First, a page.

Hebraism Redoubled

From the January 2014 Print Edition

The blow to Christian egos may not be such a bad thing. Christians, particularly those in the West who are heirs to many centuries of political and cultural dominance, must learn to contend with shrinking influence and growing marginalization, even vilification, where they once enjoyed a high, even dominant, status. But the general cultural decline it betokens is a far more serious matter. So contends Rabbi Jonathan Sacks, and some of the most powerful parts of his lecture, particularly in the final third or so of his text, testify to the depth of his conviction.Sacks offers Jeremiah’s words as a starting place for Christians as well as Jews to respond to that decline. He interprets Jeremiah as introducing to human history, through the Jews, the idea of a creative minority devoted to the common good, congenitally averse to the wielding of domineering political power. In Jeremiah’s day, he argues, the Jews had been punished with exile for forgetting this idea, for becoming “obsessed” with politics and worshiping power. Sacks argues that the mission of Jews throughout history is to stand for the principle that religion should never be used to empower dominant majorities or to undermine the principles of diversity and particularity. Continue Reading »

The Living City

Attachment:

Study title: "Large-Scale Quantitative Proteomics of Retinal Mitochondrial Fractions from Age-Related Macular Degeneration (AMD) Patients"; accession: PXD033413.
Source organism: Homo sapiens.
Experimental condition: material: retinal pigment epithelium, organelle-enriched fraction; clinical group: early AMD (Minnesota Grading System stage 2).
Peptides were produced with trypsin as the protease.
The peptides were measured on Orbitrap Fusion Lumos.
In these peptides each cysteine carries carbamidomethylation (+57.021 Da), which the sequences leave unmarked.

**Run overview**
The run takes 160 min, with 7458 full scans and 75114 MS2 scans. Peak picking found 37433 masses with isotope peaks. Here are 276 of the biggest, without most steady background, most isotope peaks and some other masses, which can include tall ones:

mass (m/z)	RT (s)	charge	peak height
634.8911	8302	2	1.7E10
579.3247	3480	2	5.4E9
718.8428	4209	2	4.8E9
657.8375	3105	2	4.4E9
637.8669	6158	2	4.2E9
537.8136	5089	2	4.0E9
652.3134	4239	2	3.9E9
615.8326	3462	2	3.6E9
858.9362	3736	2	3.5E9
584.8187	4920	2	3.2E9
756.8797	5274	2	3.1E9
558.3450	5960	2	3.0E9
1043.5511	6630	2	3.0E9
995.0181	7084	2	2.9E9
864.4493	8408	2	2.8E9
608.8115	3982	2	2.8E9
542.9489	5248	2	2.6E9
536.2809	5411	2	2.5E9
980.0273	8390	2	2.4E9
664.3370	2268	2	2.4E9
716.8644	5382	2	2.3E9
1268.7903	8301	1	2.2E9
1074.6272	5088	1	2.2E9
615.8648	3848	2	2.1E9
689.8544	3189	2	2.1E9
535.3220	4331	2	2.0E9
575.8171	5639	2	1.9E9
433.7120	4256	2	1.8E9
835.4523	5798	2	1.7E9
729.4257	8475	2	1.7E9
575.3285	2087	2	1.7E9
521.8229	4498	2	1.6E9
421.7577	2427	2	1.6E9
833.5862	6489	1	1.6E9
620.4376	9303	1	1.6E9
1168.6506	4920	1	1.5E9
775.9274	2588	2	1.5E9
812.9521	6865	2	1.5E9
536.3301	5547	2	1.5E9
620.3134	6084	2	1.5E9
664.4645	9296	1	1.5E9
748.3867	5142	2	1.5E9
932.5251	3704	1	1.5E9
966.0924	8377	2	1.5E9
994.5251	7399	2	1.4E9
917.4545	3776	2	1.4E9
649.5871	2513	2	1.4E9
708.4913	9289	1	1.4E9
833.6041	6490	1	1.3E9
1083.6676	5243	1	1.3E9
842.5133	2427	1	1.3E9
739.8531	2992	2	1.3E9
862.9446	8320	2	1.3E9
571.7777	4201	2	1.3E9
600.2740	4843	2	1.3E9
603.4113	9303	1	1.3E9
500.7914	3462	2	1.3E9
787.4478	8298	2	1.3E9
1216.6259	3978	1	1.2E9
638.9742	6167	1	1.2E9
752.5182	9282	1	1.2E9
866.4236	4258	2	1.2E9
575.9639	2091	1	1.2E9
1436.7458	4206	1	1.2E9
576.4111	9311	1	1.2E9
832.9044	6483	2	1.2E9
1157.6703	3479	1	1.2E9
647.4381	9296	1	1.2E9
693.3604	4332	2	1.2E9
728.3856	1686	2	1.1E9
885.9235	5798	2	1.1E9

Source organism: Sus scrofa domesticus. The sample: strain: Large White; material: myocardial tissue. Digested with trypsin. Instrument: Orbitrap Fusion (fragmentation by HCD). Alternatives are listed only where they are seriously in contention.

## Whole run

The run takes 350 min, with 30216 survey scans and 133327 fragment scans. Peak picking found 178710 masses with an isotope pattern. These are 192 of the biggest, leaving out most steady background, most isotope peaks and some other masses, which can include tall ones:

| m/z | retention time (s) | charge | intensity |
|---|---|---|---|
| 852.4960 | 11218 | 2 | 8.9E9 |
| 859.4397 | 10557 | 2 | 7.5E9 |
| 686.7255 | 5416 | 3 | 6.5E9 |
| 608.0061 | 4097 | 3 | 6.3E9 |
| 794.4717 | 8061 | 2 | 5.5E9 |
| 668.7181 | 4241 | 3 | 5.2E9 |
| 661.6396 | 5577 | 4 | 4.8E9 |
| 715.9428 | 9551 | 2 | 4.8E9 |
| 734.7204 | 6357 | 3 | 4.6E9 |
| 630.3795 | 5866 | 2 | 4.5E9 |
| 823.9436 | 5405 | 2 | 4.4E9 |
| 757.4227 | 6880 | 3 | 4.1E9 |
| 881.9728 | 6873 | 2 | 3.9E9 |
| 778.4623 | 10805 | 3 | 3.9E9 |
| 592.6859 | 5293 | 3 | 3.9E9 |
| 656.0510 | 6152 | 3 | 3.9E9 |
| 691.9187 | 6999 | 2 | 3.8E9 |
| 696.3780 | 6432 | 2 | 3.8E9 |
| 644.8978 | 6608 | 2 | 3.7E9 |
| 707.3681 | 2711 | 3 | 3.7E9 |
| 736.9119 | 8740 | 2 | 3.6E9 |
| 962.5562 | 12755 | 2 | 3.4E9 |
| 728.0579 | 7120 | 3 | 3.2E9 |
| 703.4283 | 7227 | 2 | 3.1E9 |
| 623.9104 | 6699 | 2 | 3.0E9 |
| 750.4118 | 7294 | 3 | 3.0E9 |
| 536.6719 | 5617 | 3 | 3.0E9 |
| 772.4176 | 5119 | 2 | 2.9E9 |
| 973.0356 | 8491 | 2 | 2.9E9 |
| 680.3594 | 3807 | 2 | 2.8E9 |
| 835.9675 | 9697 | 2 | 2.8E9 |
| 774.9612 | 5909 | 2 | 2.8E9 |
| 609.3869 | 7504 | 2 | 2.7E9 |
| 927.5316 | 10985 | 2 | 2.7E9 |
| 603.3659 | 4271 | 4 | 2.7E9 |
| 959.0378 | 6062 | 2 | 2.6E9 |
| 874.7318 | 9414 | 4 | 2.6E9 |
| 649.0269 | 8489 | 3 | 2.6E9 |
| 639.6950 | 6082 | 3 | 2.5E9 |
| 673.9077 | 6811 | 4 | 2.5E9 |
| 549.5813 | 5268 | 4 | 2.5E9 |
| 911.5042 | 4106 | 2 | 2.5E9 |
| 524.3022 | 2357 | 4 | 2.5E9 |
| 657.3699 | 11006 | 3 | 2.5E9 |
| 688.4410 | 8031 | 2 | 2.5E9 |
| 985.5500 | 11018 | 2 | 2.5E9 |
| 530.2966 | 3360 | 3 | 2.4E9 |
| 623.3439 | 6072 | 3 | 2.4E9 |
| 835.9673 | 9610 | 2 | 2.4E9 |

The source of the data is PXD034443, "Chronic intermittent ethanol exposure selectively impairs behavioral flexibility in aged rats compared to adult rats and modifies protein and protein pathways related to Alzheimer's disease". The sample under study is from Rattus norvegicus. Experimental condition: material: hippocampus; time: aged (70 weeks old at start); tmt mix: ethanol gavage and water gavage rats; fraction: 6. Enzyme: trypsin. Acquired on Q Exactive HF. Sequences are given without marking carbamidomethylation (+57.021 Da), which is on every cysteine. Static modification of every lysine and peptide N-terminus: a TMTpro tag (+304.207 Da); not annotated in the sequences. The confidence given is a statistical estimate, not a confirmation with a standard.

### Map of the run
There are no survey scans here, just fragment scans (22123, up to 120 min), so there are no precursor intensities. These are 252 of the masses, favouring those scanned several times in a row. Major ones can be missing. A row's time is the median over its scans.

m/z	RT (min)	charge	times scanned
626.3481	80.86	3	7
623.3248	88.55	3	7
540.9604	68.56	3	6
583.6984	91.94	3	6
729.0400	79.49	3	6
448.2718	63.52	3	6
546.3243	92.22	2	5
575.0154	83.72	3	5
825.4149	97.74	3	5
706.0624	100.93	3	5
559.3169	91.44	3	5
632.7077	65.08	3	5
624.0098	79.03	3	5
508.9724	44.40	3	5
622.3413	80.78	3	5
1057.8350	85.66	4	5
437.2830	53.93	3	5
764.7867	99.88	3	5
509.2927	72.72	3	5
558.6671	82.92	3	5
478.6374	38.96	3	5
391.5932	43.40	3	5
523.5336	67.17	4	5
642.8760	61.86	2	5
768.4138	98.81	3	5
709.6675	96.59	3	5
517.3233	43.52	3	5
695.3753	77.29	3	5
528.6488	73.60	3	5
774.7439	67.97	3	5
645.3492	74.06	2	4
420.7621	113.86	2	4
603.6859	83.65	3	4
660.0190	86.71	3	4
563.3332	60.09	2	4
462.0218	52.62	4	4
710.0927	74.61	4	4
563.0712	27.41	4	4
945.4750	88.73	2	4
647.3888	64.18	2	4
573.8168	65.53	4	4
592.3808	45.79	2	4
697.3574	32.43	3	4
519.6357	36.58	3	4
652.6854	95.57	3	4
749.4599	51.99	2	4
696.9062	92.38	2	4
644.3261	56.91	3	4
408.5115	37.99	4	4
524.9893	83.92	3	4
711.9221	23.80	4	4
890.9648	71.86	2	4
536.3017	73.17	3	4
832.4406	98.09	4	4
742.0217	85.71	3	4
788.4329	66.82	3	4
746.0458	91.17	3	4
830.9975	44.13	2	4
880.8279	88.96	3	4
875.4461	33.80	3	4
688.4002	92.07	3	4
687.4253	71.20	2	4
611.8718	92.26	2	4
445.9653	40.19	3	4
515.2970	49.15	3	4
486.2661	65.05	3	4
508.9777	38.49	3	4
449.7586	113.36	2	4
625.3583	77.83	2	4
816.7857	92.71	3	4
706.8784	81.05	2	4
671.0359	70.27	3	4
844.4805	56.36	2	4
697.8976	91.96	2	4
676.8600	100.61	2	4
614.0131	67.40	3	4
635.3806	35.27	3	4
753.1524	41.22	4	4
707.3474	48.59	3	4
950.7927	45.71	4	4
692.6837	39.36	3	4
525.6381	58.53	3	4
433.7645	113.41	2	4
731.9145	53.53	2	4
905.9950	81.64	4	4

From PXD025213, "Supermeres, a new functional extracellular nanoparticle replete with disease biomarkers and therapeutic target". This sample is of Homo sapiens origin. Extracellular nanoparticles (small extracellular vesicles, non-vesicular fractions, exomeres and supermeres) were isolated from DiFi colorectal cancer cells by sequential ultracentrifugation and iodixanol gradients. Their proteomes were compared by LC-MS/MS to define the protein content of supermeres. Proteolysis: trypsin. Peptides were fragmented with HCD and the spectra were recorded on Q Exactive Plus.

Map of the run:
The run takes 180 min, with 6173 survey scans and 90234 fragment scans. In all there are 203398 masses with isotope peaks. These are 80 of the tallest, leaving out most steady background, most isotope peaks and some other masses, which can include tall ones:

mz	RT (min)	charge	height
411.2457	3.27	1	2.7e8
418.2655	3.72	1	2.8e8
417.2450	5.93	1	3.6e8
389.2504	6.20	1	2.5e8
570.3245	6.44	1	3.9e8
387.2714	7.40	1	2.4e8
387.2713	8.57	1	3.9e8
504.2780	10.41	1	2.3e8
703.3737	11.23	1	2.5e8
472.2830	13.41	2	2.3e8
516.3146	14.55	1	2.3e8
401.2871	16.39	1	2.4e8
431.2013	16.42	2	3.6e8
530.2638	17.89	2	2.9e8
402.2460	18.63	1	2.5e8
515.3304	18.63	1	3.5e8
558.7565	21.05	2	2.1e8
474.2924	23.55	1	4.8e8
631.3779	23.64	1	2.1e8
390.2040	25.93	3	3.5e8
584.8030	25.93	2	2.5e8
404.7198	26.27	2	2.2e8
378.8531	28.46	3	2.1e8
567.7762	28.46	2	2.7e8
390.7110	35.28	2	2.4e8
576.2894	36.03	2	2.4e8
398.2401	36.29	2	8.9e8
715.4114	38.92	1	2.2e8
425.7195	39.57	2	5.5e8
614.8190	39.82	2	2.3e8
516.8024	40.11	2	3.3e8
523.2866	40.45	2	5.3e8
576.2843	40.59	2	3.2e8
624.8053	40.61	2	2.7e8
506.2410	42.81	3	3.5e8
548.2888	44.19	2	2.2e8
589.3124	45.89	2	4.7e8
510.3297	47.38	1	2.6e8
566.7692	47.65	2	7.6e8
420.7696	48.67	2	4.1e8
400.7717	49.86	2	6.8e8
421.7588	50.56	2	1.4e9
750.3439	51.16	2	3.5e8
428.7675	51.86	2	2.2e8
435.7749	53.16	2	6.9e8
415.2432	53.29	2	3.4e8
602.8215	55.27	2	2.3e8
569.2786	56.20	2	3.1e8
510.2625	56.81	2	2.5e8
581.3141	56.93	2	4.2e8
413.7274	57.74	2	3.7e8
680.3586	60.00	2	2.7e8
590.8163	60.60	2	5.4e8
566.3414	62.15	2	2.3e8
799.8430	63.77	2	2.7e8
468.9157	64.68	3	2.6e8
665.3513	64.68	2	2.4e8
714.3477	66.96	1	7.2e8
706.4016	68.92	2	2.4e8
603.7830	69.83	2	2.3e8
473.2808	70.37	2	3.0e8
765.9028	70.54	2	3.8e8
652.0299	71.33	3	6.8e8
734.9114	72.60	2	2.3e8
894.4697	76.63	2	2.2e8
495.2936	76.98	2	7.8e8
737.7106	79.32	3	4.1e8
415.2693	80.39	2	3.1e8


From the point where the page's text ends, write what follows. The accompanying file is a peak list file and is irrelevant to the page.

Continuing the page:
From the December 2011 Print Edition

Works of social criticism often do not wear well, and even the best of them tend to fade in interest by their fiftieth birthday. Either the tools of analysis change, or the conditions being analyzed, and very often both. Once-essential works become strictly historical documents, artifacts giving . . . . Continue Reading »

The Moral Economy of Guilt

From the May 2011 Print Edition

In his grand and gloomy book Civilization and Its Discontents , Sigmund Freud identified the tenacious sense of guilt as “the most important problem in the development of civilization.” In fact, he continued, it seems that “the price we pay for our advance in civilization is a loss . . . . Continue Reading »

Whig History at Eighty

From the March 2011 Print Edition

It is odd that in the many recent discussions about what it might mean to pursue a more self-consciously “Christian” approach to scholarship, debates that were given fresh urgency over a decade ago by George Marsden’s book The Outrageous Idea of Christian Scholarship , the name of . . . . Continue Reading »

Keeping Time

From the June/July 2009 Print Edition

A Time to Keep Silence by Patrick Leigh Fermor New York Review Books, 112 pages, $12.95 paper One of the most memorable films of the decade was also one of the most countercultural: Philip Gröning’s 2005 Into Great Silence . This severely unadorned, unnarrated, and unsoundtracked . . . . Continue Reading »

Mediating Institutions

From the April 2009 Print Edition

To Empower People: From State to Civil Society Twentieth Anniversary ­Edition by Richard John Neuhaus and Peter Berger American Enterprise Institute, 244 pages, $25 Because Richard John Neuhaus was so prolific, and his interests were so amazingly broad and diverse, even his most devoted . . . . Continue Reading »

The Danger of Abstract Words

From Web Exclusives

We have a chronic problem in America with abstract words. We cannot do without them, since they are carriers of our highest ideals and aspirations: “justice,” “democracy,” “dignity,” “liberty.” But it is for precisely this reason that we should beware of them, . . . . Continue Reading »